Does Windows 10 have any built-in help?

August 10, 2017 at 19:41:50
Specs: several
All previous versions of Windows that I've used had lots of
help files. Are there any at all built into Windows 10? If so,
where can I find them? Even if there are only a few.

-- Jeff, in Minneapolis

message edited by Jeff Root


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#1
August 10, 2017 at 21:20:38
Windows 10 was designed to do everything for us so they hide many of the traditional features and utilities, assuming that it will work better if we do not mess with it. This may be true for many, but it is not true for all so you have to learn to find these features and settings.
If you remember a utility, feature, or setting from Windows 7 then tap the Start and type in the search panel and look through the options, ignoring the web search options (that you can do for yourself).

You have to be a little bit crazy to keep you from going insane.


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#2
August 11, 2017 at 03:04:48
I'm not finding any help info. Everything I've searched for opens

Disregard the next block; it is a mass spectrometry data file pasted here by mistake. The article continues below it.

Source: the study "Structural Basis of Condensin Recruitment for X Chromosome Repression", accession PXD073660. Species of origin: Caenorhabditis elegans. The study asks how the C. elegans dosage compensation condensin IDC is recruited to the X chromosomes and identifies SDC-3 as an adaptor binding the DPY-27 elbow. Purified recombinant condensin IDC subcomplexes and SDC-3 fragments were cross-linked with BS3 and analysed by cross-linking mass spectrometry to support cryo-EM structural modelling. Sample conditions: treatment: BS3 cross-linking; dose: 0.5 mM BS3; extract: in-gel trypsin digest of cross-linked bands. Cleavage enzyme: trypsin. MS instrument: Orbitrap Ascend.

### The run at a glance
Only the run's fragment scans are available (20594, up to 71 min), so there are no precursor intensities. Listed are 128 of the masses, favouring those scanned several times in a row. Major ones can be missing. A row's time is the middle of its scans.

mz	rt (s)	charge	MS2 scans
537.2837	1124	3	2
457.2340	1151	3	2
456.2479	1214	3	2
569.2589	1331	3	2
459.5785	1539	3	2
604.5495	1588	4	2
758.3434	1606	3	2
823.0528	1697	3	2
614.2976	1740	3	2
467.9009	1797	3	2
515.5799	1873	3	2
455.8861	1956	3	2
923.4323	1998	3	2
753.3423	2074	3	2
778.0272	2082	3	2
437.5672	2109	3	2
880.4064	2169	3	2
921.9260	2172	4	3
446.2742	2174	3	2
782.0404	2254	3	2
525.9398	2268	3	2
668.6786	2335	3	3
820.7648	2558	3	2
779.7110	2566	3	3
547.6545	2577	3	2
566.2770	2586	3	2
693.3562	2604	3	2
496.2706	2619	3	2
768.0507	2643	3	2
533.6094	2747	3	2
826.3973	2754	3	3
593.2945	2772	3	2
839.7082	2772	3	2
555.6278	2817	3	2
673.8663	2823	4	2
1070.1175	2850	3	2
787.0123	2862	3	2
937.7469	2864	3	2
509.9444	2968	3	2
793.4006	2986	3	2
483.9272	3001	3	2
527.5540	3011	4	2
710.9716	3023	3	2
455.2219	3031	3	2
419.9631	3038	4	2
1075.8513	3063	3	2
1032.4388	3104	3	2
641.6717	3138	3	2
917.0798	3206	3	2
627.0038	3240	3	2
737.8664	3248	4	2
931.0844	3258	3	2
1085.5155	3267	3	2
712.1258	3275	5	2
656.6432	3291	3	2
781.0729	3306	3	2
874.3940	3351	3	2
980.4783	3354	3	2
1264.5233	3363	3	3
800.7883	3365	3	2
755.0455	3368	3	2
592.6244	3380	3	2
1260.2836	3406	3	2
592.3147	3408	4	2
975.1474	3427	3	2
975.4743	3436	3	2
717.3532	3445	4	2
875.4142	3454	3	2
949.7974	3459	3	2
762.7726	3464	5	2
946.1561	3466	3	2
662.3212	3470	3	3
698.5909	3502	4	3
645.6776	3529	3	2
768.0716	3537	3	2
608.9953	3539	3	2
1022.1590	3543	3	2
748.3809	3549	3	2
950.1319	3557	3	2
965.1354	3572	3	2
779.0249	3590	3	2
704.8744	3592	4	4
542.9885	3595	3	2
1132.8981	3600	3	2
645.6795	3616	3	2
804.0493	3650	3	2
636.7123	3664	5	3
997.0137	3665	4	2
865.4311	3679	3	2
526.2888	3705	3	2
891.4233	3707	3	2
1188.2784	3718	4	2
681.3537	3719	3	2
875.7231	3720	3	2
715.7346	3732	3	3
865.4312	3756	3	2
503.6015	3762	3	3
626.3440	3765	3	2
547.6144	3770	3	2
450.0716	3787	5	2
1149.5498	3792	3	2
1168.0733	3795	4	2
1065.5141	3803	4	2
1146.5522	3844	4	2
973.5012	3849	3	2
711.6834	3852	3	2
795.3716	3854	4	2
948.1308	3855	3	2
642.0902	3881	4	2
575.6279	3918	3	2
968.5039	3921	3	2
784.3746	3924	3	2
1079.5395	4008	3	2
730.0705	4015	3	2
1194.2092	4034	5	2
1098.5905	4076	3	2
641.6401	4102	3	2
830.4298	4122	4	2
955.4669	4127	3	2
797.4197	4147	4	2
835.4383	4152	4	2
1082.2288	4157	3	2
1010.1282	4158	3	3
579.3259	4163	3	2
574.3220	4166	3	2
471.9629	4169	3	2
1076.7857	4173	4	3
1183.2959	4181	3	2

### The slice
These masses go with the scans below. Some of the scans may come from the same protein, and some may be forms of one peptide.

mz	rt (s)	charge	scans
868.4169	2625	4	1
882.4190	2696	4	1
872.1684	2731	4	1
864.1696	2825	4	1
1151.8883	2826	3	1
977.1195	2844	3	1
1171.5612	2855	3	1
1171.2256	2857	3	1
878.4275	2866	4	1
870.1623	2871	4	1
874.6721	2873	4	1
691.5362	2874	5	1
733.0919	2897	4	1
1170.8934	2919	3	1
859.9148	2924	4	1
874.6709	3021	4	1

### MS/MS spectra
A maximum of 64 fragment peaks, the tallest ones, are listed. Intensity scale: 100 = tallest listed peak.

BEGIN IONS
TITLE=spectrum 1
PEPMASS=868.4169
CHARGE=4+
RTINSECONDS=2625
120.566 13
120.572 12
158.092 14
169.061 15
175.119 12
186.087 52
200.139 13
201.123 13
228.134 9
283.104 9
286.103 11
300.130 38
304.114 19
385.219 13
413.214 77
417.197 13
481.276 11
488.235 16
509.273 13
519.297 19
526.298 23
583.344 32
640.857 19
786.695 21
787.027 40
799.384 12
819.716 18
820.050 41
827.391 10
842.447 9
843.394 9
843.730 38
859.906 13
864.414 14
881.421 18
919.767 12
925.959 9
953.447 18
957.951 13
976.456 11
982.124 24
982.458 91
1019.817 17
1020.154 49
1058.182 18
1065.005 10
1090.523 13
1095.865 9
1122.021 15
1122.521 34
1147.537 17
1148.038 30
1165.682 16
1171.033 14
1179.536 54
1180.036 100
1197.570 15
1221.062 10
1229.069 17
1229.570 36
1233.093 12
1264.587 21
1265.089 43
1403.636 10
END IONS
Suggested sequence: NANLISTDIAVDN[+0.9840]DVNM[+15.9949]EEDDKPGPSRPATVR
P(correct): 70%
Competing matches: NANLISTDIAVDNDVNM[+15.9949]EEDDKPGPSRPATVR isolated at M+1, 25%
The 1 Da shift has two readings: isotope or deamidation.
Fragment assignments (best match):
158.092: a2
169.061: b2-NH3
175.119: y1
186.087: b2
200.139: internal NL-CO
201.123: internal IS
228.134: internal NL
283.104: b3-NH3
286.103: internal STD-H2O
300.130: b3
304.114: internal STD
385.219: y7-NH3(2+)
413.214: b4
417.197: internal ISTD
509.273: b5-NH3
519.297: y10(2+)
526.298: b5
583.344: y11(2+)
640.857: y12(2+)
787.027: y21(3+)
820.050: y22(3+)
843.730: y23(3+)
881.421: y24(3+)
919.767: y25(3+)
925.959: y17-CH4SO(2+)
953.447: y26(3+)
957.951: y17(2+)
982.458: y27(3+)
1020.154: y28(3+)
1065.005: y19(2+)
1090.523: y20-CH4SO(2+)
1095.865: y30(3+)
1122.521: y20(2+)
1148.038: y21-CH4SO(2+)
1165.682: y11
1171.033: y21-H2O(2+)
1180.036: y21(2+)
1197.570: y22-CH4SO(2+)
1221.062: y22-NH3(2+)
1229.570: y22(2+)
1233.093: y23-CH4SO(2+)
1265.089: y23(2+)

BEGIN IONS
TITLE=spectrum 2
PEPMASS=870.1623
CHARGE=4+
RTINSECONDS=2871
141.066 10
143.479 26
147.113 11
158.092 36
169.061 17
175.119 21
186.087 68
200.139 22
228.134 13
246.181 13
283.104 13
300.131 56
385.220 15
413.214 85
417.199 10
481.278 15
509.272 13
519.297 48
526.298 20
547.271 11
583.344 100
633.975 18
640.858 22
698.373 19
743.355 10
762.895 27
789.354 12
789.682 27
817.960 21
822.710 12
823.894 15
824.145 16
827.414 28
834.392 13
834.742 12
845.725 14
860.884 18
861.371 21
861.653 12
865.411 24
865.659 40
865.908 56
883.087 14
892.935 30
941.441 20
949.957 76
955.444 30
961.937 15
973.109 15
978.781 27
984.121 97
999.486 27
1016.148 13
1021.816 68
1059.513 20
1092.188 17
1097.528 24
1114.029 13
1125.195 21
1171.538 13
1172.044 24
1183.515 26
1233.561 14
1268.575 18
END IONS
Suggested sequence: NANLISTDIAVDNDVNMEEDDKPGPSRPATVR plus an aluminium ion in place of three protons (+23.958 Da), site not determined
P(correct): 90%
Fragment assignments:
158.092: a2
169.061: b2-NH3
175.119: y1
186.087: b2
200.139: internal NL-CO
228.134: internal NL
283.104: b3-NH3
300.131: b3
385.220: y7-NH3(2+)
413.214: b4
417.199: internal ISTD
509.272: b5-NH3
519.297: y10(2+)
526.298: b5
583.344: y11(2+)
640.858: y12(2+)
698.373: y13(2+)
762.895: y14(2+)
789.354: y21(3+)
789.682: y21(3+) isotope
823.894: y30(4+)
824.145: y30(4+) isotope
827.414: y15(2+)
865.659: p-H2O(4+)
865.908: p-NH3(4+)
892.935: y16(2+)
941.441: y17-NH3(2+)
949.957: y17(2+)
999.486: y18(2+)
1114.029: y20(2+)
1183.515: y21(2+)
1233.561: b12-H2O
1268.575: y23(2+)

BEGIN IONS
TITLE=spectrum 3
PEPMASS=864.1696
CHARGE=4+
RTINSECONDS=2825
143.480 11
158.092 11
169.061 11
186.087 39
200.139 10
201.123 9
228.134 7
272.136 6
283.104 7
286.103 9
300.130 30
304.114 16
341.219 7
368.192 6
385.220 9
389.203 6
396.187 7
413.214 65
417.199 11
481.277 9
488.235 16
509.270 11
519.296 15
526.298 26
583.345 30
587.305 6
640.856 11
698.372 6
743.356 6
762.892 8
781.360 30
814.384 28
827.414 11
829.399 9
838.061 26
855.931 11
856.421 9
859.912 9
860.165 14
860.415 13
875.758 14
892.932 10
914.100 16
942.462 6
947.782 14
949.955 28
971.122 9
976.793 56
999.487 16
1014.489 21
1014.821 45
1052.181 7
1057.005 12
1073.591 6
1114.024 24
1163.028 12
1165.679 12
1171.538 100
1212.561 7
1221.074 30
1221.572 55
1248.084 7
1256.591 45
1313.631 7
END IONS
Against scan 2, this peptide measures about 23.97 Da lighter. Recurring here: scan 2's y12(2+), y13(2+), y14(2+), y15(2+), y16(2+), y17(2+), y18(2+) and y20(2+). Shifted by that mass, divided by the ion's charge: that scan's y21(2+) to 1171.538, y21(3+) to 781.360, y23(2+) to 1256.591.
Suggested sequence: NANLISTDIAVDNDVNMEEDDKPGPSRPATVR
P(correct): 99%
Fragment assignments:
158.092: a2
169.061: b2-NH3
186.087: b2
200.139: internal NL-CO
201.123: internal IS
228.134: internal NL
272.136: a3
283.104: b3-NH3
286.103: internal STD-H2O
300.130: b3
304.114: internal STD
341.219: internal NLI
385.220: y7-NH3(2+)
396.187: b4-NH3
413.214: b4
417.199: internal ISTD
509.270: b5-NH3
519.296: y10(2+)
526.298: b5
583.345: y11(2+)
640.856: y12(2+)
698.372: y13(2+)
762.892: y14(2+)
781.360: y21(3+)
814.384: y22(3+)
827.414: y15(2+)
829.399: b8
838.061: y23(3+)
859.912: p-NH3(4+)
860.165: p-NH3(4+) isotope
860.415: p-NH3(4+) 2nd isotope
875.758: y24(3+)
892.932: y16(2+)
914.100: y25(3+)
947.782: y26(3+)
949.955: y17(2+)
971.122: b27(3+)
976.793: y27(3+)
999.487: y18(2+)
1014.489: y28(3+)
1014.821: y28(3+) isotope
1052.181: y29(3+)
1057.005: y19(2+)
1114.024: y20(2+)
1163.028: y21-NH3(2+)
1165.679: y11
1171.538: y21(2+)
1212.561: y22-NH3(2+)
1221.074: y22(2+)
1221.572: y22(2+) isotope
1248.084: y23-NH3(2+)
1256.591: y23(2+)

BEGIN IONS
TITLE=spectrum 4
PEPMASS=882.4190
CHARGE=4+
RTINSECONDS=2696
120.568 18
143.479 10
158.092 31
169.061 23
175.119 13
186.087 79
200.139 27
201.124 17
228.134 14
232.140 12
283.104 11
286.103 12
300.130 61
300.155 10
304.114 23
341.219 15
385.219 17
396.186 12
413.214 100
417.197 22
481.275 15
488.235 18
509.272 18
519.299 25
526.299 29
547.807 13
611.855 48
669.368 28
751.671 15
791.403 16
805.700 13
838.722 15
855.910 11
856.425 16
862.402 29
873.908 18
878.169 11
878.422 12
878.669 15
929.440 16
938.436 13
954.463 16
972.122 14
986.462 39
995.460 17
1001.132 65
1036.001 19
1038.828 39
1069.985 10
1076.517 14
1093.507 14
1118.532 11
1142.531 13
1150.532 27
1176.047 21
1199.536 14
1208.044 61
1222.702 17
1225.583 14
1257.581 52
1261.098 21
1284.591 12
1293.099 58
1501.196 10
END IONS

the associated program or settings window, which may contain
some help info, but so far I haven't even seen any of that.

-- Jeff, in Minneapolis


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#3
August 12, 2017 at 06:24:11
Try using "Get Started"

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#4
August 12, 2017 at 08:34:05
Ah, yes. That is something. I really should have caught it since
it is one of just eight original Start Menu tiles I haven't yet deleted.

But it has astonishingly little content. Four pages, each very short:

> Get connected to the Internet
> Make your PC easier to use
> Hear text read aloud with Narrator
> Using speech recognition

The second one sounds promising, but it just lists the Ease of Access
options and says where to find them.

The first starts out by saying "It looks like you're not connected to the
Internet." It then says how to find the Network Troubleshooter. Then
it says "If that doesn't work and you're using a wired connection, make
sure both ends of your Ethernet cable are securely plugged in to your
PC and your router or modem."

That is the only mention of a modem. What is "a wired connection"?
What is an "Ethernet cable"? What is a "router"? What is a "modem"?
And no mention of "Internet provider". I would never guess from that
page that there is such a thing.

Is there any other significant help I missed, or is it all online now?

-- Jeff, in Minneapolis

message edited by Jeff Root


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